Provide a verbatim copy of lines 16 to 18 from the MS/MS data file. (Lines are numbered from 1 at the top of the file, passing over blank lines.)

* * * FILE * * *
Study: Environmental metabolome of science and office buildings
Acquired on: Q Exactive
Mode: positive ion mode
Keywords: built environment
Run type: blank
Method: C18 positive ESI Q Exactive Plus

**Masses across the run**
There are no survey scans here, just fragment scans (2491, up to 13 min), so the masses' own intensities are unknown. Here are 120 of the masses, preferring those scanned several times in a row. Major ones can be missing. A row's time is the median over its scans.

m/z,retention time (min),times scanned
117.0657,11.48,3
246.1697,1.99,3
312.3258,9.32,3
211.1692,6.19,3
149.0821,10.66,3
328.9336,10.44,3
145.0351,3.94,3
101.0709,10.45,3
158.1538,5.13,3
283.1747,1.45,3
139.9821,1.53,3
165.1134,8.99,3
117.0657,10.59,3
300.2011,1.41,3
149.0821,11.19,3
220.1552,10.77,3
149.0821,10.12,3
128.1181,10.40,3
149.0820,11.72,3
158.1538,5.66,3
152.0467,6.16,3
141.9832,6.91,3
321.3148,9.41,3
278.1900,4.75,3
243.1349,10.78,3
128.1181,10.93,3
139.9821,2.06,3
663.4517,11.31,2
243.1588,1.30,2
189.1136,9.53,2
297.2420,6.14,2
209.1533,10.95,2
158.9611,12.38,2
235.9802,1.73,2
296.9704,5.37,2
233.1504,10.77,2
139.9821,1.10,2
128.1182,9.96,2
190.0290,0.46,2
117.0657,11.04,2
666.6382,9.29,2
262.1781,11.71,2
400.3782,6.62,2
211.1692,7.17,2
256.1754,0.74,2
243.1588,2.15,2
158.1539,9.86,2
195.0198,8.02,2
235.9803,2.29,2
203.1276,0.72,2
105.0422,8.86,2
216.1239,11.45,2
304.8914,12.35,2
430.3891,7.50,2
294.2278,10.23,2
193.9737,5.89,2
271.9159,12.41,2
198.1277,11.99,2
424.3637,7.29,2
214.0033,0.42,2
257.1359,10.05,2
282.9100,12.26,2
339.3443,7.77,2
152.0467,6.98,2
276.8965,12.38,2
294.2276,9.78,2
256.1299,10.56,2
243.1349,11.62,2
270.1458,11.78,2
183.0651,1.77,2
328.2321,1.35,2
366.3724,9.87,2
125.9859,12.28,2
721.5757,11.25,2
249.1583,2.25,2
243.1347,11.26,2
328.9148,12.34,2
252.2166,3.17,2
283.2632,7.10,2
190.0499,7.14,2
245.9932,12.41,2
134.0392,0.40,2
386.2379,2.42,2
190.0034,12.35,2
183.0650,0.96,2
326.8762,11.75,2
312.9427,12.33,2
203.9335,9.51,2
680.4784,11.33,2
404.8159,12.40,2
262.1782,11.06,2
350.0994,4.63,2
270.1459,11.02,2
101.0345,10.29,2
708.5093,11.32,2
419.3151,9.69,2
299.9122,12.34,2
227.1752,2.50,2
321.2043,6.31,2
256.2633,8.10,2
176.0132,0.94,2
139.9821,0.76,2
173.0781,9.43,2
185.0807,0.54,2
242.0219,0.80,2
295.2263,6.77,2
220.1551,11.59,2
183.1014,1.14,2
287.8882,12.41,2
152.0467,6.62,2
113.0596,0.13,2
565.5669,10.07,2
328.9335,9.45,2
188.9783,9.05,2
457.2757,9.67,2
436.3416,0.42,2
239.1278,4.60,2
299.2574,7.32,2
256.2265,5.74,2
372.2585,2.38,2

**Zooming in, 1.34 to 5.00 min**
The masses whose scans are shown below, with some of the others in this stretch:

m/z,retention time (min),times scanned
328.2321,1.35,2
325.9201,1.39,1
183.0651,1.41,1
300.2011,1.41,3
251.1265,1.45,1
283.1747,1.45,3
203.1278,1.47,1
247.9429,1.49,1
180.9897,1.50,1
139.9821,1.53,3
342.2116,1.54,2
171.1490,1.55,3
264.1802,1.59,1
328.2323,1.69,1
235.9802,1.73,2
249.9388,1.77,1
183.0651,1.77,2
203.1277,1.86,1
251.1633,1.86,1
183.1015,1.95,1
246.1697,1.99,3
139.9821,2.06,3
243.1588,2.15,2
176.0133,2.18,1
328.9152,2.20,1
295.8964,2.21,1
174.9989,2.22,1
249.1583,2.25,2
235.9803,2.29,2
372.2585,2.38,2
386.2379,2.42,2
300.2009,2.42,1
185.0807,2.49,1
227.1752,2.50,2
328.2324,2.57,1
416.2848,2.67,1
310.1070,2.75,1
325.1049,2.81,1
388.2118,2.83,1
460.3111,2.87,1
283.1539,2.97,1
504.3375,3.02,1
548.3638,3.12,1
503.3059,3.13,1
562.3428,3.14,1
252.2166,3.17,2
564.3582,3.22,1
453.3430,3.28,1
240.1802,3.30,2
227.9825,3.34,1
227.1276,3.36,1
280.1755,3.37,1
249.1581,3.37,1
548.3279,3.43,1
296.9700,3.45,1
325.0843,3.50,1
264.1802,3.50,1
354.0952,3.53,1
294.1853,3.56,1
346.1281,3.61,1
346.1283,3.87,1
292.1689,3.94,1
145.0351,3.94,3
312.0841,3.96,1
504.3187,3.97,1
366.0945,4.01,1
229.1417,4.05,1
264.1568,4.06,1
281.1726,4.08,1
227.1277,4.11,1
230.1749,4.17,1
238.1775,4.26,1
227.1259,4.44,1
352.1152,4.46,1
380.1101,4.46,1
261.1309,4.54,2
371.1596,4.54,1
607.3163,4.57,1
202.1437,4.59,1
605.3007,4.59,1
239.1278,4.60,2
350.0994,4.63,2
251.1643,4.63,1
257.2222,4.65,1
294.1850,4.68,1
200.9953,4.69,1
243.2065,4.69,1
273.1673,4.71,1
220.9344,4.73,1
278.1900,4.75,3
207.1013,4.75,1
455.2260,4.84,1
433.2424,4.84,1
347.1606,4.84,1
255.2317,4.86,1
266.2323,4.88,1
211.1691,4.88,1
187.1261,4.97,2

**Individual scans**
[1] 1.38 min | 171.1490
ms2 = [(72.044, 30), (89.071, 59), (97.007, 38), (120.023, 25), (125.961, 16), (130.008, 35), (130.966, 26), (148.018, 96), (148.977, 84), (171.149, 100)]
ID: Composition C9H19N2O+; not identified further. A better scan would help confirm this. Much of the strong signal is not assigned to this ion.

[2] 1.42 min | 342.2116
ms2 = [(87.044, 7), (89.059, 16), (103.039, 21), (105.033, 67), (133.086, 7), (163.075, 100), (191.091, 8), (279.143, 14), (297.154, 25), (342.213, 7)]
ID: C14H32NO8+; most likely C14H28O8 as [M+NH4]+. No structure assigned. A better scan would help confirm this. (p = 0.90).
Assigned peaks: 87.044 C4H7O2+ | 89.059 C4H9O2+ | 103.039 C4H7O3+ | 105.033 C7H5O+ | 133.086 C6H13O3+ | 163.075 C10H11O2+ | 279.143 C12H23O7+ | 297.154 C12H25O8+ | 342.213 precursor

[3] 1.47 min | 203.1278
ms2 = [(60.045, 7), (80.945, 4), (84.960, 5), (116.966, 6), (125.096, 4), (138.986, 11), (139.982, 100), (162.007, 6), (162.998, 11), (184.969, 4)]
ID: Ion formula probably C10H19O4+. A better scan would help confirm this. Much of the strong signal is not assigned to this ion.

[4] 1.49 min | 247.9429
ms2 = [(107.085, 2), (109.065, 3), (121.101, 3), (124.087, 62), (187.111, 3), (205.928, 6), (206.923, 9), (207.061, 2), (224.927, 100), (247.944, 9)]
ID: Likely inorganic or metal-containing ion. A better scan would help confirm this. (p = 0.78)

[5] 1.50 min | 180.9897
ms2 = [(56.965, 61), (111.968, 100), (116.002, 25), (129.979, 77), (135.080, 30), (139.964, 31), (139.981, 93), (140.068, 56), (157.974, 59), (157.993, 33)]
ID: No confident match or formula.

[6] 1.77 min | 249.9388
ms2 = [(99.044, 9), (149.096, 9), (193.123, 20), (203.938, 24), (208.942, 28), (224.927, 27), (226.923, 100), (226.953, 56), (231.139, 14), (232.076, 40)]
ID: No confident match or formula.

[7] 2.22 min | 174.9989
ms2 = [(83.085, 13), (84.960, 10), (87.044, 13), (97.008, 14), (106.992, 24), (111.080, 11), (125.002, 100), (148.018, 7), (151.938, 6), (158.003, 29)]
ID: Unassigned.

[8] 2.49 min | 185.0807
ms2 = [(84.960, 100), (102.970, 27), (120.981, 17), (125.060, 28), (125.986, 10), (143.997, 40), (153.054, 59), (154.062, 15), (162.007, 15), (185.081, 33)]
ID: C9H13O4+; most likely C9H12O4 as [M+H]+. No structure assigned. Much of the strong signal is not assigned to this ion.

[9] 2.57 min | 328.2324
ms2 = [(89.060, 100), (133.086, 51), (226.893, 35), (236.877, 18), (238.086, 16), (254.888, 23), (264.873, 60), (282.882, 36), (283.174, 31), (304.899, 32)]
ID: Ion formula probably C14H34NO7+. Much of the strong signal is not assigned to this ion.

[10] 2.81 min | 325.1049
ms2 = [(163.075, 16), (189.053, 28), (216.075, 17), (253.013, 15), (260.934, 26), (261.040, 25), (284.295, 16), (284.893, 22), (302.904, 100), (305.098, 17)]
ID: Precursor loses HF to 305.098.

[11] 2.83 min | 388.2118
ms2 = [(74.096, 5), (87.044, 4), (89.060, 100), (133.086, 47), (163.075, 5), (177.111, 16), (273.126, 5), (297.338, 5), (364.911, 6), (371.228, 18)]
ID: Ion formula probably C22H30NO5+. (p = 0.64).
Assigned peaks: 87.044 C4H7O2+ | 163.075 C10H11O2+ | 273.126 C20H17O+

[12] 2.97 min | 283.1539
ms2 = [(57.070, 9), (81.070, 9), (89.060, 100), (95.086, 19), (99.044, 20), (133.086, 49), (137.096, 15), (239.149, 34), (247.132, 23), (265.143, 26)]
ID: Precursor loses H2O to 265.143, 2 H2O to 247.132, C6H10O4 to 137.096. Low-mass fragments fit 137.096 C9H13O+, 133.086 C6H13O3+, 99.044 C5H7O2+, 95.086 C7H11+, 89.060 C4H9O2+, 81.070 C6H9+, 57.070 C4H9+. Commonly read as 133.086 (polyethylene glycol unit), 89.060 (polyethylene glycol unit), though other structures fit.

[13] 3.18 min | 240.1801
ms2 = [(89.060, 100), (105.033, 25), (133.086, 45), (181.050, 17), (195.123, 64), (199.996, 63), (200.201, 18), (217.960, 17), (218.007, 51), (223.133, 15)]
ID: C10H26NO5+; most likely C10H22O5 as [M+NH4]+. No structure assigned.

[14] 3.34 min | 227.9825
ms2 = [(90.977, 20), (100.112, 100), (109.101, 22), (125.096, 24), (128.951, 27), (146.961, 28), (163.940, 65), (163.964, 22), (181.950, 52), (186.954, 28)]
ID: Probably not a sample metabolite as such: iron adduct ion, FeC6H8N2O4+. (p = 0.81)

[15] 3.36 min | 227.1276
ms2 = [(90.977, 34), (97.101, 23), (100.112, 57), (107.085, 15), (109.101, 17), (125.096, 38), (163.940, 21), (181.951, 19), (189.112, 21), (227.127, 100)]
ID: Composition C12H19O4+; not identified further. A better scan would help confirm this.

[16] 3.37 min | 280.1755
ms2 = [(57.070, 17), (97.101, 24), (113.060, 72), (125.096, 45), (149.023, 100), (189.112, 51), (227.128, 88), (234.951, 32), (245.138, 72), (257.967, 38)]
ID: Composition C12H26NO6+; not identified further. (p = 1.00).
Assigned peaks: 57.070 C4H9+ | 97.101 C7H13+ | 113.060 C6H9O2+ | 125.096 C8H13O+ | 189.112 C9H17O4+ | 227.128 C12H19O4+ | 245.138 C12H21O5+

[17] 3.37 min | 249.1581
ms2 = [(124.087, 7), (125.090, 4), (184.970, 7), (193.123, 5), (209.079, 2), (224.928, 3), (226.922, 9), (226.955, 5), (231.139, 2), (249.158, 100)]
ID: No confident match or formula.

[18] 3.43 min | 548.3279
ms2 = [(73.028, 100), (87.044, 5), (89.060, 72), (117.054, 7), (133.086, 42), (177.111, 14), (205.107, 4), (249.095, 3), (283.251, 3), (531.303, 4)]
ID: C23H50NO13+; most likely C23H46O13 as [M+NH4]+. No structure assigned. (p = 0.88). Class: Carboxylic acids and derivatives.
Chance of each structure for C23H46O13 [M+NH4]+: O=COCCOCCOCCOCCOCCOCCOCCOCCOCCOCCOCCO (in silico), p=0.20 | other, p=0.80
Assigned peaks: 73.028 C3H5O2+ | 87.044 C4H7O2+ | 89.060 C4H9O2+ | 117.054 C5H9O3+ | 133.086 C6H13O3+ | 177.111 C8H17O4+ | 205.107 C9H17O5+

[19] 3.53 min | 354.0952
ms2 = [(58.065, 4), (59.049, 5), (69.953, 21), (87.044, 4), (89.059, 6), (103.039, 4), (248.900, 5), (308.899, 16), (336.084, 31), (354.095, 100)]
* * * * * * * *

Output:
145.0351,3.94,3
101.0709,10.45,3
158.1538,5.13,3